If you’re hurt at work, why should you consult a workers’ compensation attorney as opposed to a general personal injury attorney?
To clarify why, we first need to contrast these two types of law.
Personal Injury Law: The Basics
Personal injury law deals with injuries that occur as a result of someone else’s negligence or intentional act. The plaintiff (the injured party) must prove that the defendant (the person or company being sued) was at fault and caused the injury. Damages may include compensation for medical bills, lost wages, pain and suffering, punitive damages, and other losses. Personal injury lawsuits are typically filed against individuals or companies, rather than employers.
Example 1: Jill is walking on a sidewalk when she trips and falls on a broken piece of pavement. She breaks her arm and incurs medical bills and lost wages. Jill can file a personal injury lawsuit against the city to seek compensation for her damages. She must prove that the city was negligent in maintaining the sidewalk, and that their negligence caused her injury.
Example 2: Tom is visiting a friend’s house when he is bitten by their dog. He requires medical treatment and incurs medical bills. Tom can file a personal injury lawsuit against his friend to seek compensation for his damages. He must prove that his friend was negligent in controlling their dog, and that their negligence caused his injury.
Workers’ Compensation Law: The Basics
Workers’ compensation law deals with injuries that occur on the job. Fault is generally not a factor in workers’ compensation claims, unless the work self-inflicts the injury (i.e., cause his own injury with intent of defrauding the insurance company). As long as the injury occurred in the course of employment, the worker is generally eligible for benefits. Benefits may include medical treatment, disability benefits, and vocational rehabilitation. Workers’ compensation claims are typically filed against the employer or their insurance carrier on behalf of the employer.
Example 1: Bob is a construction worker who falls from a ladder while working on a job site. He injures his back and requires medical treatment. Bob can file a workers’ compensation claim with his employer’s insurance carrier to seek benefits for his medical treatment and disability benefits. He does not need to prove that his employer was at fault for his injury.
Example 2: Sarah is a retail worker who slips and falls on a wet floor while stocking shelves. She injures her ankle and requires medical treatment. Sarah can file a workers’ compensation claim with her employer’s insurance carrier to seek benefits for her medical treatment and lost wages. She does not need to prove that her employer was at fault for her injury.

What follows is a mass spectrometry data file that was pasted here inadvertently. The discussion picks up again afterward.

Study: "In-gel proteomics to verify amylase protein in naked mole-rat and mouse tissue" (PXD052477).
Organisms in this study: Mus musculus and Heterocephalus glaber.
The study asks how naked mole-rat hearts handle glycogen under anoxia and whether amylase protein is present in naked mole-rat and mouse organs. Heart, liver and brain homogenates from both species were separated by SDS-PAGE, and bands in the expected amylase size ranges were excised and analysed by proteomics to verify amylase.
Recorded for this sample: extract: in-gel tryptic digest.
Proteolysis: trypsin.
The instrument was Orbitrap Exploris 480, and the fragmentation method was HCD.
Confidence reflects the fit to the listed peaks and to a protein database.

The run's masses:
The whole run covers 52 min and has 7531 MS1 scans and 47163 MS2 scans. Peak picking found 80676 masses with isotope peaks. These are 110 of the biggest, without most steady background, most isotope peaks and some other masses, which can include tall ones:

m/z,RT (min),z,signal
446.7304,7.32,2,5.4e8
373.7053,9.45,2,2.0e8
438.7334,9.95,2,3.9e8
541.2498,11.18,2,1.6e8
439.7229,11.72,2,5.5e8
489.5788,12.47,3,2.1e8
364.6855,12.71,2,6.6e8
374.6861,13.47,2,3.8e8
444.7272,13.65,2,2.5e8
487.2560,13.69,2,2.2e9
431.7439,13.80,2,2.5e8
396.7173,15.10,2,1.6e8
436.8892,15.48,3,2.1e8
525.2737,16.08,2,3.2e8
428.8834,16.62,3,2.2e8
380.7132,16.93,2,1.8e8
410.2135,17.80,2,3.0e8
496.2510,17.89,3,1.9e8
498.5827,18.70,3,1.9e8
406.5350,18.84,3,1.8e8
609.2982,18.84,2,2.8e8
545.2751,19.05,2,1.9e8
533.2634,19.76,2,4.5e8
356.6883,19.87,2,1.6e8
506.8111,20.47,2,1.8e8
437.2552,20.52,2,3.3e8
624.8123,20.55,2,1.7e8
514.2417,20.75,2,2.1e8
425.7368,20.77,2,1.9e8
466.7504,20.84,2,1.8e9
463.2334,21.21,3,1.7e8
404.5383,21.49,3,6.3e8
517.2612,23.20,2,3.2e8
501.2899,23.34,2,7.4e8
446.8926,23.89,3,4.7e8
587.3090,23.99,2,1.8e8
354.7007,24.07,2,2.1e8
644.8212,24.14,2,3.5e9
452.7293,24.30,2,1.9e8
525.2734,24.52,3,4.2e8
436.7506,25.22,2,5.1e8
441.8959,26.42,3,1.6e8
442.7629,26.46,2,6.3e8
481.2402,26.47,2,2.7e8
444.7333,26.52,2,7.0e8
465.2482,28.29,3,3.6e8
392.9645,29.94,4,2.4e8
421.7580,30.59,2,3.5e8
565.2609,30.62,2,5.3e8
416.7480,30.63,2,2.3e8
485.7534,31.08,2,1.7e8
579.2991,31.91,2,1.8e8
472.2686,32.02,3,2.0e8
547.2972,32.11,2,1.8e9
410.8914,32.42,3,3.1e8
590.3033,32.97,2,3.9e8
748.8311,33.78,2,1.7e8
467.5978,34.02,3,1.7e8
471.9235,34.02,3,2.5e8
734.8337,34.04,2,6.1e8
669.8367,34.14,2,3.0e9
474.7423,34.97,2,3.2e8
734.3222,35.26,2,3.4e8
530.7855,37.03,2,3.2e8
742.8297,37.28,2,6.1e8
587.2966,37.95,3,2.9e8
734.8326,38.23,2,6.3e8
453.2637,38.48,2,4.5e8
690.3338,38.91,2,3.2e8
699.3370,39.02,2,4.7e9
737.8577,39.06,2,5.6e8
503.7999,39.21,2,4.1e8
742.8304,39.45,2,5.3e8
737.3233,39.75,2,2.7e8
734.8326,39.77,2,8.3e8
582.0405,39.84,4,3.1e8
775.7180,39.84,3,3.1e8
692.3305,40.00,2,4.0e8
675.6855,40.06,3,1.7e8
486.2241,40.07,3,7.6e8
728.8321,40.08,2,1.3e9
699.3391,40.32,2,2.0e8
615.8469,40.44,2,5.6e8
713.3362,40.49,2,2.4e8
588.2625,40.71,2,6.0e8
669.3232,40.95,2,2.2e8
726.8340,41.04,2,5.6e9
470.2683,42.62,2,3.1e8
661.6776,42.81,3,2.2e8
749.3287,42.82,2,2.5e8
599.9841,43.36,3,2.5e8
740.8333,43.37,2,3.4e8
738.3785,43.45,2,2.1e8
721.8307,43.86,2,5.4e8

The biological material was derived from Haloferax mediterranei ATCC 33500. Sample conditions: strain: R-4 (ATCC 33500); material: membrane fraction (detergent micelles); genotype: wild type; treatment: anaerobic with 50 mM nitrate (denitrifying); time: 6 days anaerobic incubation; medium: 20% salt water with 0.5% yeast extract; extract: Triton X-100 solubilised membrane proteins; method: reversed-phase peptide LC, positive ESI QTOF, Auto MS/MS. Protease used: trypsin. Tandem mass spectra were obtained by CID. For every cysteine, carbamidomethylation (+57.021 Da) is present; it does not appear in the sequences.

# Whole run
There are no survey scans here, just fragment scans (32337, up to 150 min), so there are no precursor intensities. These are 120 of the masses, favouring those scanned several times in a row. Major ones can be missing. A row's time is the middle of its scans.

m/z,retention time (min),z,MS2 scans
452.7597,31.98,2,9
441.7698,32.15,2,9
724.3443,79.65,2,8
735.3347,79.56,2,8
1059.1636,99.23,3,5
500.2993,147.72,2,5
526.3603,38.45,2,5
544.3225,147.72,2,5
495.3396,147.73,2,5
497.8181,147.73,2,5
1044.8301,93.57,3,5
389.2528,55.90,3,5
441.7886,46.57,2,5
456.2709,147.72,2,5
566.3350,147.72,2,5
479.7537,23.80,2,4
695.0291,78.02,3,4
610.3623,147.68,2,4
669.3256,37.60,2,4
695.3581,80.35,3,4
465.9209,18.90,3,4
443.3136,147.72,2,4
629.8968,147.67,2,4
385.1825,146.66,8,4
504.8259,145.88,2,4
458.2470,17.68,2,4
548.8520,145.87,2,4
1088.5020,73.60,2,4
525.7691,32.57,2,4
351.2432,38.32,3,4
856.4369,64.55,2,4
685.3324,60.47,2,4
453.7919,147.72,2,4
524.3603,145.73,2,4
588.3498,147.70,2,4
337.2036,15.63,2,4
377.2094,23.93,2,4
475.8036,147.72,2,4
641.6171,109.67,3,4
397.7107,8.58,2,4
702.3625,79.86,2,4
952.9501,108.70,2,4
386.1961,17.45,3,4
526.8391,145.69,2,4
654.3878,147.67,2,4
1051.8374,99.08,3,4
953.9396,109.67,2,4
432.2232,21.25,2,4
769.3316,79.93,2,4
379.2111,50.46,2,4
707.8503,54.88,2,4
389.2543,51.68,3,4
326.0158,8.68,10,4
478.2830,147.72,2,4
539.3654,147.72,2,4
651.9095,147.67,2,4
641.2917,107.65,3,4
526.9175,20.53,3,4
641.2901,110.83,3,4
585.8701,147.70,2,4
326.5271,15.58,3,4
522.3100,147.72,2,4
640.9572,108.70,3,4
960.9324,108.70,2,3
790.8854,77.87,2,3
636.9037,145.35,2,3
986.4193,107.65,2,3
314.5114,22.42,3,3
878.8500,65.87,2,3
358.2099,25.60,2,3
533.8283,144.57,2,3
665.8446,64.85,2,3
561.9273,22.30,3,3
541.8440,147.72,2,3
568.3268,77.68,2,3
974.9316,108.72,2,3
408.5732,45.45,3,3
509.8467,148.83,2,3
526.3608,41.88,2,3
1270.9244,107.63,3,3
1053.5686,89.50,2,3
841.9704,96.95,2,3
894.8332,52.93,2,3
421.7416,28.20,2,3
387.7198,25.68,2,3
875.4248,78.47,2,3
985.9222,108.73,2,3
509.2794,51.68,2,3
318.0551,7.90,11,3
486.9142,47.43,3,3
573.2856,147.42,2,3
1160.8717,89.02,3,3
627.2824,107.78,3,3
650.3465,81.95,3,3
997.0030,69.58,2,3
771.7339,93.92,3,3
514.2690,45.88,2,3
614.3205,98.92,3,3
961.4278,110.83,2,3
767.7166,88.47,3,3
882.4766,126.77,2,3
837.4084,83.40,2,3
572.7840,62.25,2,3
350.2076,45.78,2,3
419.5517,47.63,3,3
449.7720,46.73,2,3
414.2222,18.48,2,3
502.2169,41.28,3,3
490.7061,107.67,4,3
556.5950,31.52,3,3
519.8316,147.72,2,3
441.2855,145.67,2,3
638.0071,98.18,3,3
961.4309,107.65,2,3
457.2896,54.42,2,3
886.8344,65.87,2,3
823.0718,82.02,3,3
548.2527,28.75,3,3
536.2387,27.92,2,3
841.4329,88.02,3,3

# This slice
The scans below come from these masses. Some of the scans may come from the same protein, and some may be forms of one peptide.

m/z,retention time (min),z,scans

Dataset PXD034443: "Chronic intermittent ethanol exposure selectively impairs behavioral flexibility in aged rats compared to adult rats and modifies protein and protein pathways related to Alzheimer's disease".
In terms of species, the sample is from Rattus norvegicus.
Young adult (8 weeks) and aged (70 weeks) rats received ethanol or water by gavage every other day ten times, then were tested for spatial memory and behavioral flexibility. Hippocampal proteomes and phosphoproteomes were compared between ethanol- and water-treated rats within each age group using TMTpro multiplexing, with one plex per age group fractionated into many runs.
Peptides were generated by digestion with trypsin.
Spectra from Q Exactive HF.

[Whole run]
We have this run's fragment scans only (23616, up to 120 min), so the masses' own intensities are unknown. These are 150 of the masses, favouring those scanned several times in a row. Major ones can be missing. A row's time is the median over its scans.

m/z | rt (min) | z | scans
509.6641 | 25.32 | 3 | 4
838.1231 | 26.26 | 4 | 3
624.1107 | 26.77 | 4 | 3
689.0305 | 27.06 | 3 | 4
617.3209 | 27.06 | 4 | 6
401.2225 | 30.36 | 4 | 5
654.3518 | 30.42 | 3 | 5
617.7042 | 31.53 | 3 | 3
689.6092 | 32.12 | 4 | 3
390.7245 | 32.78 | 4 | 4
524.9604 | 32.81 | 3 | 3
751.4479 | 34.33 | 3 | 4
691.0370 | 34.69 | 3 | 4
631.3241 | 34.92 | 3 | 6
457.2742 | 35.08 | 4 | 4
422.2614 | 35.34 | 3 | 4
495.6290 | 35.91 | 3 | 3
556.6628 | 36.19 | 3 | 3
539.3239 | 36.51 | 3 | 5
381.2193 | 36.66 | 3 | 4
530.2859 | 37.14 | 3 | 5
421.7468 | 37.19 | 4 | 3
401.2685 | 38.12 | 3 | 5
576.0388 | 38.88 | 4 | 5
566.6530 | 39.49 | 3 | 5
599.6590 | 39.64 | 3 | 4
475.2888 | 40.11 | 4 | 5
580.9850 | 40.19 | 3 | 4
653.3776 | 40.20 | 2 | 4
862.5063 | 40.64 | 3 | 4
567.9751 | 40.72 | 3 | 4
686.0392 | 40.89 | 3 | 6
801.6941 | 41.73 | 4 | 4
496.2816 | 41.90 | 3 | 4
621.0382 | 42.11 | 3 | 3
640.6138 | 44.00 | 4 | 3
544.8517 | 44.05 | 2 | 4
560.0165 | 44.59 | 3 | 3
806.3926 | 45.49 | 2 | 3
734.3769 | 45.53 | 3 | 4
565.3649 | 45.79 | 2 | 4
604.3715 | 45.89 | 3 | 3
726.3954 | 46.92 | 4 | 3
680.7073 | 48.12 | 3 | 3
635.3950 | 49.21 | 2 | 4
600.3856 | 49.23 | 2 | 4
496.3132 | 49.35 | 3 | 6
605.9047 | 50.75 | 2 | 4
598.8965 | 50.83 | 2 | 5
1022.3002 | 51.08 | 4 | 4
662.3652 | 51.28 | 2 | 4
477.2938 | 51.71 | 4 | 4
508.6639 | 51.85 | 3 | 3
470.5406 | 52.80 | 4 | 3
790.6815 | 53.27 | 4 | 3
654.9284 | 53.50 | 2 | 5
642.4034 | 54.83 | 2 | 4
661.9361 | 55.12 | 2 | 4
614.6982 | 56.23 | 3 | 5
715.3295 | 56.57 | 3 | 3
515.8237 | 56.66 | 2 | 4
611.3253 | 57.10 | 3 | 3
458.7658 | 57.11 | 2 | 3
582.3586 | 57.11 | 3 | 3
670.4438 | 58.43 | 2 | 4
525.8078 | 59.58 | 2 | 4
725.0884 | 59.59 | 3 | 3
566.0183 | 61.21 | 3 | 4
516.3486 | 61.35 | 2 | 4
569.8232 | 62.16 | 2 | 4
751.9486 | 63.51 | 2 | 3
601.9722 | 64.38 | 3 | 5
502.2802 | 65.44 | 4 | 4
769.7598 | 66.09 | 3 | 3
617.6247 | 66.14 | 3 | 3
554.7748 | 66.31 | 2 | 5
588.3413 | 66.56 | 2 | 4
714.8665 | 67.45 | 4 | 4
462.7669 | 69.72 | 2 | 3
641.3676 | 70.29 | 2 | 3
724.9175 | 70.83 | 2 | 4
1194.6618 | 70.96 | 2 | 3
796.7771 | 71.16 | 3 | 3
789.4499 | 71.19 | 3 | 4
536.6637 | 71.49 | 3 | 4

- Personal injury law and workers’ compensation law differ in terms of the types of injuries they cover, the need to prove fault, and the parties that claims are filed against.
- Personal injury law deals with injuries caused by someone else’s negligence or intentional act, and the plaintiff must prove fault to recover damages.
- Workers’ compensation law covers injuries that occur on the job, and fault is generally not a factor in claims, which are typically filed against the employer or their insurance carrier.
Does It Matter Which Type of Attorney You Choose?
If you’re hurt at work, it’s generally a good idea to consult a workers’ compensation attorney. Here’s why:
- Experience: Workers’ compensation law is a specialized area of law that is complex and often varies by state. California’s rules are especially confusing. Workers’ compensation attorneys have specific experience and knowledge in this area of law, which can be invaluable when it comes to navigating the claims process and maximizing the benefits you receive.
- Focus on Workers’ Compensation Claims: Workers’ compensation attorneys generally focus their practice on representing injured workers, and have a deep understanding of the workers’ compensation system, including the laws, regulations, and procedures that apply to claims. They can provide guidance on what benefits you are entitled to, and how to pursue your claim effectively.
- Contingency Fees: Most workers’ compensation attorneys work on a contingency fee basis, meaning they only get paid if they win your case. This can make it more affordable to hire an attorney, as you won’t have to pay any upfront costs or hourly fees.
- Knowledge of Insurance Companies: Workers’ compensation attorneys are familiar with the insurance companies that provide workers’ compensation coverage, and the tactics they use to deny or limit claims. This knowledge can help you anticipate and respond to any issues that may arise during the claims process.
- Appeal Process before the Workers Compensation Court: If your claim is denied or if you are not receiving the benefits you are entitled to, a workers’ compensation attorney can represent you in the appeals process. They can prepare and present evidence, make legal arguments, and negotiate on your behalf to help you obtain the benefits you deserve.
We’re here to help you through this. Contact our CA workers’ compensation attorneys to navigate the complex claims process, maximize your benefits, and ensure that your rights are protected.